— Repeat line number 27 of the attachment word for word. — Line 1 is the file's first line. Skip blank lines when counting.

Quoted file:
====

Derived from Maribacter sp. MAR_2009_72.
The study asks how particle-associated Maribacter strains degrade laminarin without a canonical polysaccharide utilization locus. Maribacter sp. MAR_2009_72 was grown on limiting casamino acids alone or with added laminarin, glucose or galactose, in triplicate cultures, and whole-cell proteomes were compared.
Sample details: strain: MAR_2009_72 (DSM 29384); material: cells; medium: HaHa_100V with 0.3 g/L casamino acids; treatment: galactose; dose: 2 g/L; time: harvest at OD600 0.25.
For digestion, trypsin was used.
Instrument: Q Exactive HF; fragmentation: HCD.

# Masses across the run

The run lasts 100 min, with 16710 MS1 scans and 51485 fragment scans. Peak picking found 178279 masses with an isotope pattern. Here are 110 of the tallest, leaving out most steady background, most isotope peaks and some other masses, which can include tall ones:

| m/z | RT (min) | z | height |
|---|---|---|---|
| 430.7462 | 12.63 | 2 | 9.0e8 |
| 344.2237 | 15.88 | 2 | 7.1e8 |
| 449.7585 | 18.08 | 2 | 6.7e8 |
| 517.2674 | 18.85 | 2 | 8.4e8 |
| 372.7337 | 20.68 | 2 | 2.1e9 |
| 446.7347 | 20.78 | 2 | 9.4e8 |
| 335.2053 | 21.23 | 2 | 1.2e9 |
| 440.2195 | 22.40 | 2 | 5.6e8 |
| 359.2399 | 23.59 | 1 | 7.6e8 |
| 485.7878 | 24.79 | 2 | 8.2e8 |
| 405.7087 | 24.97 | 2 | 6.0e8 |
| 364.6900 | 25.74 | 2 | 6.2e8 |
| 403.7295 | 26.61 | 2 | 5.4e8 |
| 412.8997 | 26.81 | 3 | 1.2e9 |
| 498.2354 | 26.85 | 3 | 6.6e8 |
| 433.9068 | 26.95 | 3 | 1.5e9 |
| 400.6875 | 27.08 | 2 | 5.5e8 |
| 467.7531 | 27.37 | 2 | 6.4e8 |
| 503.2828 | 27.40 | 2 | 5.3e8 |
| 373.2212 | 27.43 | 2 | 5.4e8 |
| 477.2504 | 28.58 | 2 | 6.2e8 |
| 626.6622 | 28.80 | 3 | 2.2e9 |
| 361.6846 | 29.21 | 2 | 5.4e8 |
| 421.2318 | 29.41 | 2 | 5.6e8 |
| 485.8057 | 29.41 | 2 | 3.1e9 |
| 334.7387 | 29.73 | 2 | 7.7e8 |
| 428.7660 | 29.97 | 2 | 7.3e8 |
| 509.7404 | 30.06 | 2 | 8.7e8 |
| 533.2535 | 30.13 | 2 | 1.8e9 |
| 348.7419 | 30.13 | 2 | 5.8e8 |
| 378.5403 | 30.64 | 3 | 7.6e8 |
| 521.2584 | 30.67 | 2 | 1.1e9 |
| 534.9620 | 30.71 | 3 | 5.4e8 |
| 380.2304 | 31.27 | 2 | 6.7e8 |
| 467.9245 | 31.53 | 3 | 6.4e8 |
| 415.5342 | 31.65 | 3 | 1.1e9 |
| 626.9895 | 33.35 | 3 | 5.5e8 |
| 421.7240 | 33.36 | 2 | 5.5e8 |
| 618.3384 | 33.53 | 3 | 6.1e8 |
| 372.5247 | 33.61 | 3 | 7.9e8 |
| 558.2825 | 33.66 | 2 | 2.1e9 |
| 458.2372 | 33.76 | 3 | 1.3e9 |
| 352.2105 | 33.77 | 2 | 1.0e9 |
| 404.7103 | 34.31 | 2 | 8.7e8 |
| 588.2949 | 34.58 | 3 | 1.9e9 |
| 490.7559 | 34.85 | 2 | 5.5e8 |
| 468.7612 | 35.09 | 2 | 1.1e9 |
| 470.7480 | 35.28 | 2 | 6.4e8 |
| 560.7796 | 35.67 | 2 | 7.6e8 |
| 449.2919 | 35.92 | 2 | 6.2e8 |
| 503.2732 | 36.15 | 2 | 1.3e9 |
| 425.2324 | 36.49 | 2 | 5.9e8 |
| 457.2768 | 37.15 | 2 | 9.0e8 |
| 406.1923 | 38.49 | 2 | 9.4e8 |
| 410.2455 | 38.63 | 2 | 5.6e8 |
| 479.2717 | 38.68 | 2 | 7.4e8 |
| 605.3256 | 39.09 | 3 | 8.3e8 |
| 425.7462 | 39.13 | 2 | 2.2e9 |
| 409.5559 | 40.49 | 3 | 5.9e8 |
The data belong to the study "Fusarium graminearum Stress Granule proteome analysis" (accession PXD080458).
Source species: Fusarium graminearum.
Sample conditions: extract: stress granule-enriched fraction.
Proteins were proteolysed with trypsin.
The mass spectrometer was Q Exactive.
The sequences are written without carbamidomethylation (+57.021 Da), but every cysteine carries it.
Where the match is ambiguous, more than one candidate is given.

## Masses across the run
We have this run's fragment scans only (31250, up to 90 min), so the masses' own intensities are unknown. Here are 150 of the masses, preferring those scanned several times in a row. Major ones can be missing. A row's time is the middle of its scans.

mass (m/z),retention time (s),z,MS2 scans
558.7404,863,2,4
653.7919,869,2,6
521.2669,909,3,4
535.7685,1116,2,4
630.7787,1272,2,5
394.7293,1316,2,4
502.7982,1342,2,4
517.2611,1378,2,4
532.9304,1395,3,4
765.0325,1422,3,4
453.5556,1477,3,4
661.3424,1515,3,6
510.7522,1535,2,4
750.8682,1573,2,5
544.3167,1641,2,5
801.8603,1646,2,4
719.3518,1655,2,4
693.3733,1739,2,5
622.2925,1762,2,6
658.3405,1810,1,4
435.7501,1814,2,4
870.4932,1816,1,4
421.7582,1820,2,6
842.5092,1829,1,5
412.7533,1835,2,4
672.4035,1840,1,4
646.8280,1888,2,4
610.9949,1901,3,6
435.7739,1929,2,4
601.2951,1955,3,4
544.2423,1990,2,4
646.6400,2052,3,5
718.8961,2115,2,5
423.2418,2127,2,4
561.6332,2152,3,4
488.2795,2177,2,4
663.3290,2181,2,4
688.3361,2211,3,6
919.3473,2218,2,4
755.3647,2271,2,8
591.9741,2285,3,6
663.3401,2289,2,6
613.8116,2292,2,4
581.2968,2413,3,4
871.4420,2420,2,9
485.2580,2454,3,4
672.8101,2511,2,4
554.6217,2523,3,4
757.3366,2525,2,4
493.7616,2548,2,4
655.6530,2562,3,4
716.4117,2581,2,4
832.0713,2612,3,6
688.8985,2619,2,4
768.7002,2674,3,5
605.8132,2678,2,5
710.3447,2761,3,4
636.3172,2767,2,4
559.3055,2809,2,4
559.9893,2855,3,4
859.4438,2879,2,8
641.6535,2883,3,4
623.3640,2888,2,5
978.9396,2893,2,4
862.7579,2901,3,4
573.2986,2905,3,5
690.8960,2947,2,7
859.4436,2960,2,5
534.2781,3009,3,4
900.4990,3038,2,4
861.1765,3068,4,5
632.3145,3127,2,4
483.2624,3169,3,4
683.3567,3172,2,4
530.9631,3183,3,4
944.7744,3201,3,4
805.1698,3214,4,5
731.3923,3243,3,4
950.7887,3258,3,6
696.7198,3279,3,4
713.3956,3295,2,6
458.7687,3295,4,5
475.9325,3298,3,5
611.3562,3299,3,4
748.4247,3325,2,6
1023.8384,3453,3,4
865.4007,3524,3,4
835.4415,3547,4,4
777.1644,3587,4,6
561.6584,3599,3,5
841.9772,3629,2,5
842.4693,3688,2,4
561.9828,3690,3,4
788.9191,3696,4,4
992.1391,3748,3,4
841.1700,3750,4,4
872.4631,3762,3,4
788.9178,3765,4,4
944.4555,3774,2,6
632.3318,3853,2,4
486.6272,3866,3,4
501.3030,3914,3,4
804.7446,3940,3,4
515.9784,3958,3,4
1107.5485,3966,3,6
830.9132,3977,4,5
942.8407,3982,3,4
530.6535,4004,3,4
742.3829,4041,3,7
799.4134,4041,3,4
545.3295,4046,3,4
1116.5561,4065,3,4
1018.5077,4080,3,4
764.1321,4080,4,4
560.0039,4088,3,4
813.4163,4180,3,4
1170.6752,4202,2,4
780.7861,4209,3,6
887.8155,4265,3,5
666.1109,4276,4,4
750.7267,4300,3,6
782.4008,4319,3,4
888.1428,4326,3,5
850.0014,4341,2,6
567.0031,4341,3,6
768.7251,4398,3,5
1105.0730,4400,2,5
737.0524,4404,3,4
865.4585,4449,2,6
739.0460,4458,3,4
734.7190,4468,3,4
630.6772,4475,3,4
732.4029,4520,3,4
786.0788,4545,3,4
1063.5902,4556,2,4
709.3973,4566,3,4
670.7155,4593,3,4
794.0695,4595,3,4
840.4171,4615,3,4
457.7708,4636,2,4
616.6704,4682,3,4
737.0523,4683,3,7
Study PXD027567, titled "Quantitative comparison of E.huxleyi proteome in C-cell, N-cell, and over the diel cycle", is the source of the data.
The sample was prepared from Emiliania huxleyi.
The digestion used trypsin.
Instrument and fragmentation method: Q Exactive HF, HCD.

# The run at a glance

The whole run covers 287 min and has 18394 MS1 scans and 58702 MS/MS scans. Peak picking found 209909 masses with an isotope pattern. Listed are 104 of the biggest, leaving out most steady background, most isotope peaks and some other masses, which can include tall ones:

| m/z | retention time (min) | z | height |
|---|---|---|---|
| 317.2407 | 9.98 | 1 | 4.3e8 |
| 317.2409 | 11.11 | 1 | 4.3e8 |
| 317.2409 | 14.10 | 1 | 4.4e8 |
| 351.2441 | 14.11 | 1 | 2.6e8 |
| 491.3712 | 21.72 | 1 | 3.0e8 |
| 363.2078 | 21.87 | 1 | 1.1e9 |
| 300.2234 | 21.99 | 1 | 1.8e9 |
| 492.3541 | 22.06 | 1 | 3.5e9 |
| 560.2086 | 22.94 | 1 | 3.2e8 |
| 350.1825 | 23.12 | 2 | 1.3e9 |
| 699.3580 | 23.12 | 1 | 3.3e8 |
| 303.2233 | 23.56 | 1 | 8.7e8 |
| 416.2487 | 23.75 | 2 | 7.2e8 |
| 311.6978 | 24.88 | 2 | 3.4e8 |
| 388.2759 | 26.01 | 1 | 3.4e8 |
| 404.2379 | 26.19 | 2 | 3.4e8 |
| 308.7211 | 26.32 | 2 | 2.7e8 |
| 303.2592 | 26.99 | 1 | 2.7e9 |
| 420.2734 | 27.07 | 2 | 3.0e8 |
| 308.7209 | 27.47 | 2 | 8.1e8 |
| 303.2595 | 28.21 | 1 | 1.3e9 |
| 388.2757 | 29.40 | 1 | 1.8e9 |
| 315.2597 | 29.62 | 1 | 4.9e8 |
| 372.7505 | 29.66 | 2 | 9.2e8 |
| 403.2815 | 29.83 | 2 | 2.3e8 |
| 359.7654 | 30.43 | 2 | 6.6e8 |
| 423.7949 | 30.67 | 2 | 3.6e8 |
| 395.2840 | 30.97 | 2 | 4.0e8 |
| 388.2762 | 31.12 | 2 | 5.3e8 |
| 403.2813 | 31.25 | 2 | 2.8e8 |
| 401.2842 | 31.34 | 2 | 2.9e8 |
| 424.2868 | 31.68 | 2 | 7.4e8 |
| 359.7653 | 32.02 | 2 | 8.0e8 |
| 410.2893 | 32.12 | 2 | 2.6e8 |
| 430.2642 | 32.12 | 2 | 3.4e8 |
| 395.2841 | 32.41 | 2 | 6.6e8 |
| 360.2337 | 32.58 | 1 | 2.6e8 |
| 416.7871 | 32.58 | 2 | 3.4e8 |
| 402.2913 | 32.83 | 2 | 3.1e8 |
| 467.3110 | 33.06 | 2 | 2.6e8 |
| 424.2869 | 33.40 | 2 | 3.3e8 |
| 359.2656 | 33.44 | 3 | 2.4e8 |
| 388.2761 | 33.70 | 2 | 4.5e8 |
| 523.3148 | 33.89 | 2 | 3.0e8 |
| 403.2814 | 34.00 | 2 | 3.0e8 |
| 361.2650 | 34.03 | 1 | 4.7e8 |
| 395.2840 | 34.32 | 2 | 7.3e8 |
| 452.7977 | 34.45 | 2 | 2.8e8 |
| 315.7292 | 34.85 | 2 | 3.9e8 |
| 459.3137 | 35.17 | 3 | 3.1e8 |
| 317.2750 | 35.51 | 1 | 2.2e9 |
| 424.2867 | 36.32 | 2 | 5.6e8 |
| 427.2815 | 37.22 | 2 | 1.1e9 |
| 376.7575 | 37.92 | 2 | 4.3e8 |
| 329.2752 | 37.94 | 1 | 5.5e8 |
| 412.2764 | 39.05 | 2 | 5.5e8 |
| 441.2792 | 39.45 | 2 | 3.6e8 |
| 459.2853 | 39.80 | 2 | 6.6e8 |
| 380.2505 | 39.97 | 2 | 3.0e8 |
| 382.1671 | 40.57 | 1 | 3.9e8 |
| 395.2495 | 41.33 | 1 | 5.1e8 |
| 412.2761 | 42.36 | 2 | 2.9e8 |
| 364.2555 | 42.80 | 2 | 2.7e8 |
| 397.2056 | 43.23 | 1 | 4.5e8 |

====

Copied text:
| 467.7531 | 27.37 | 2 | 6.4e8 |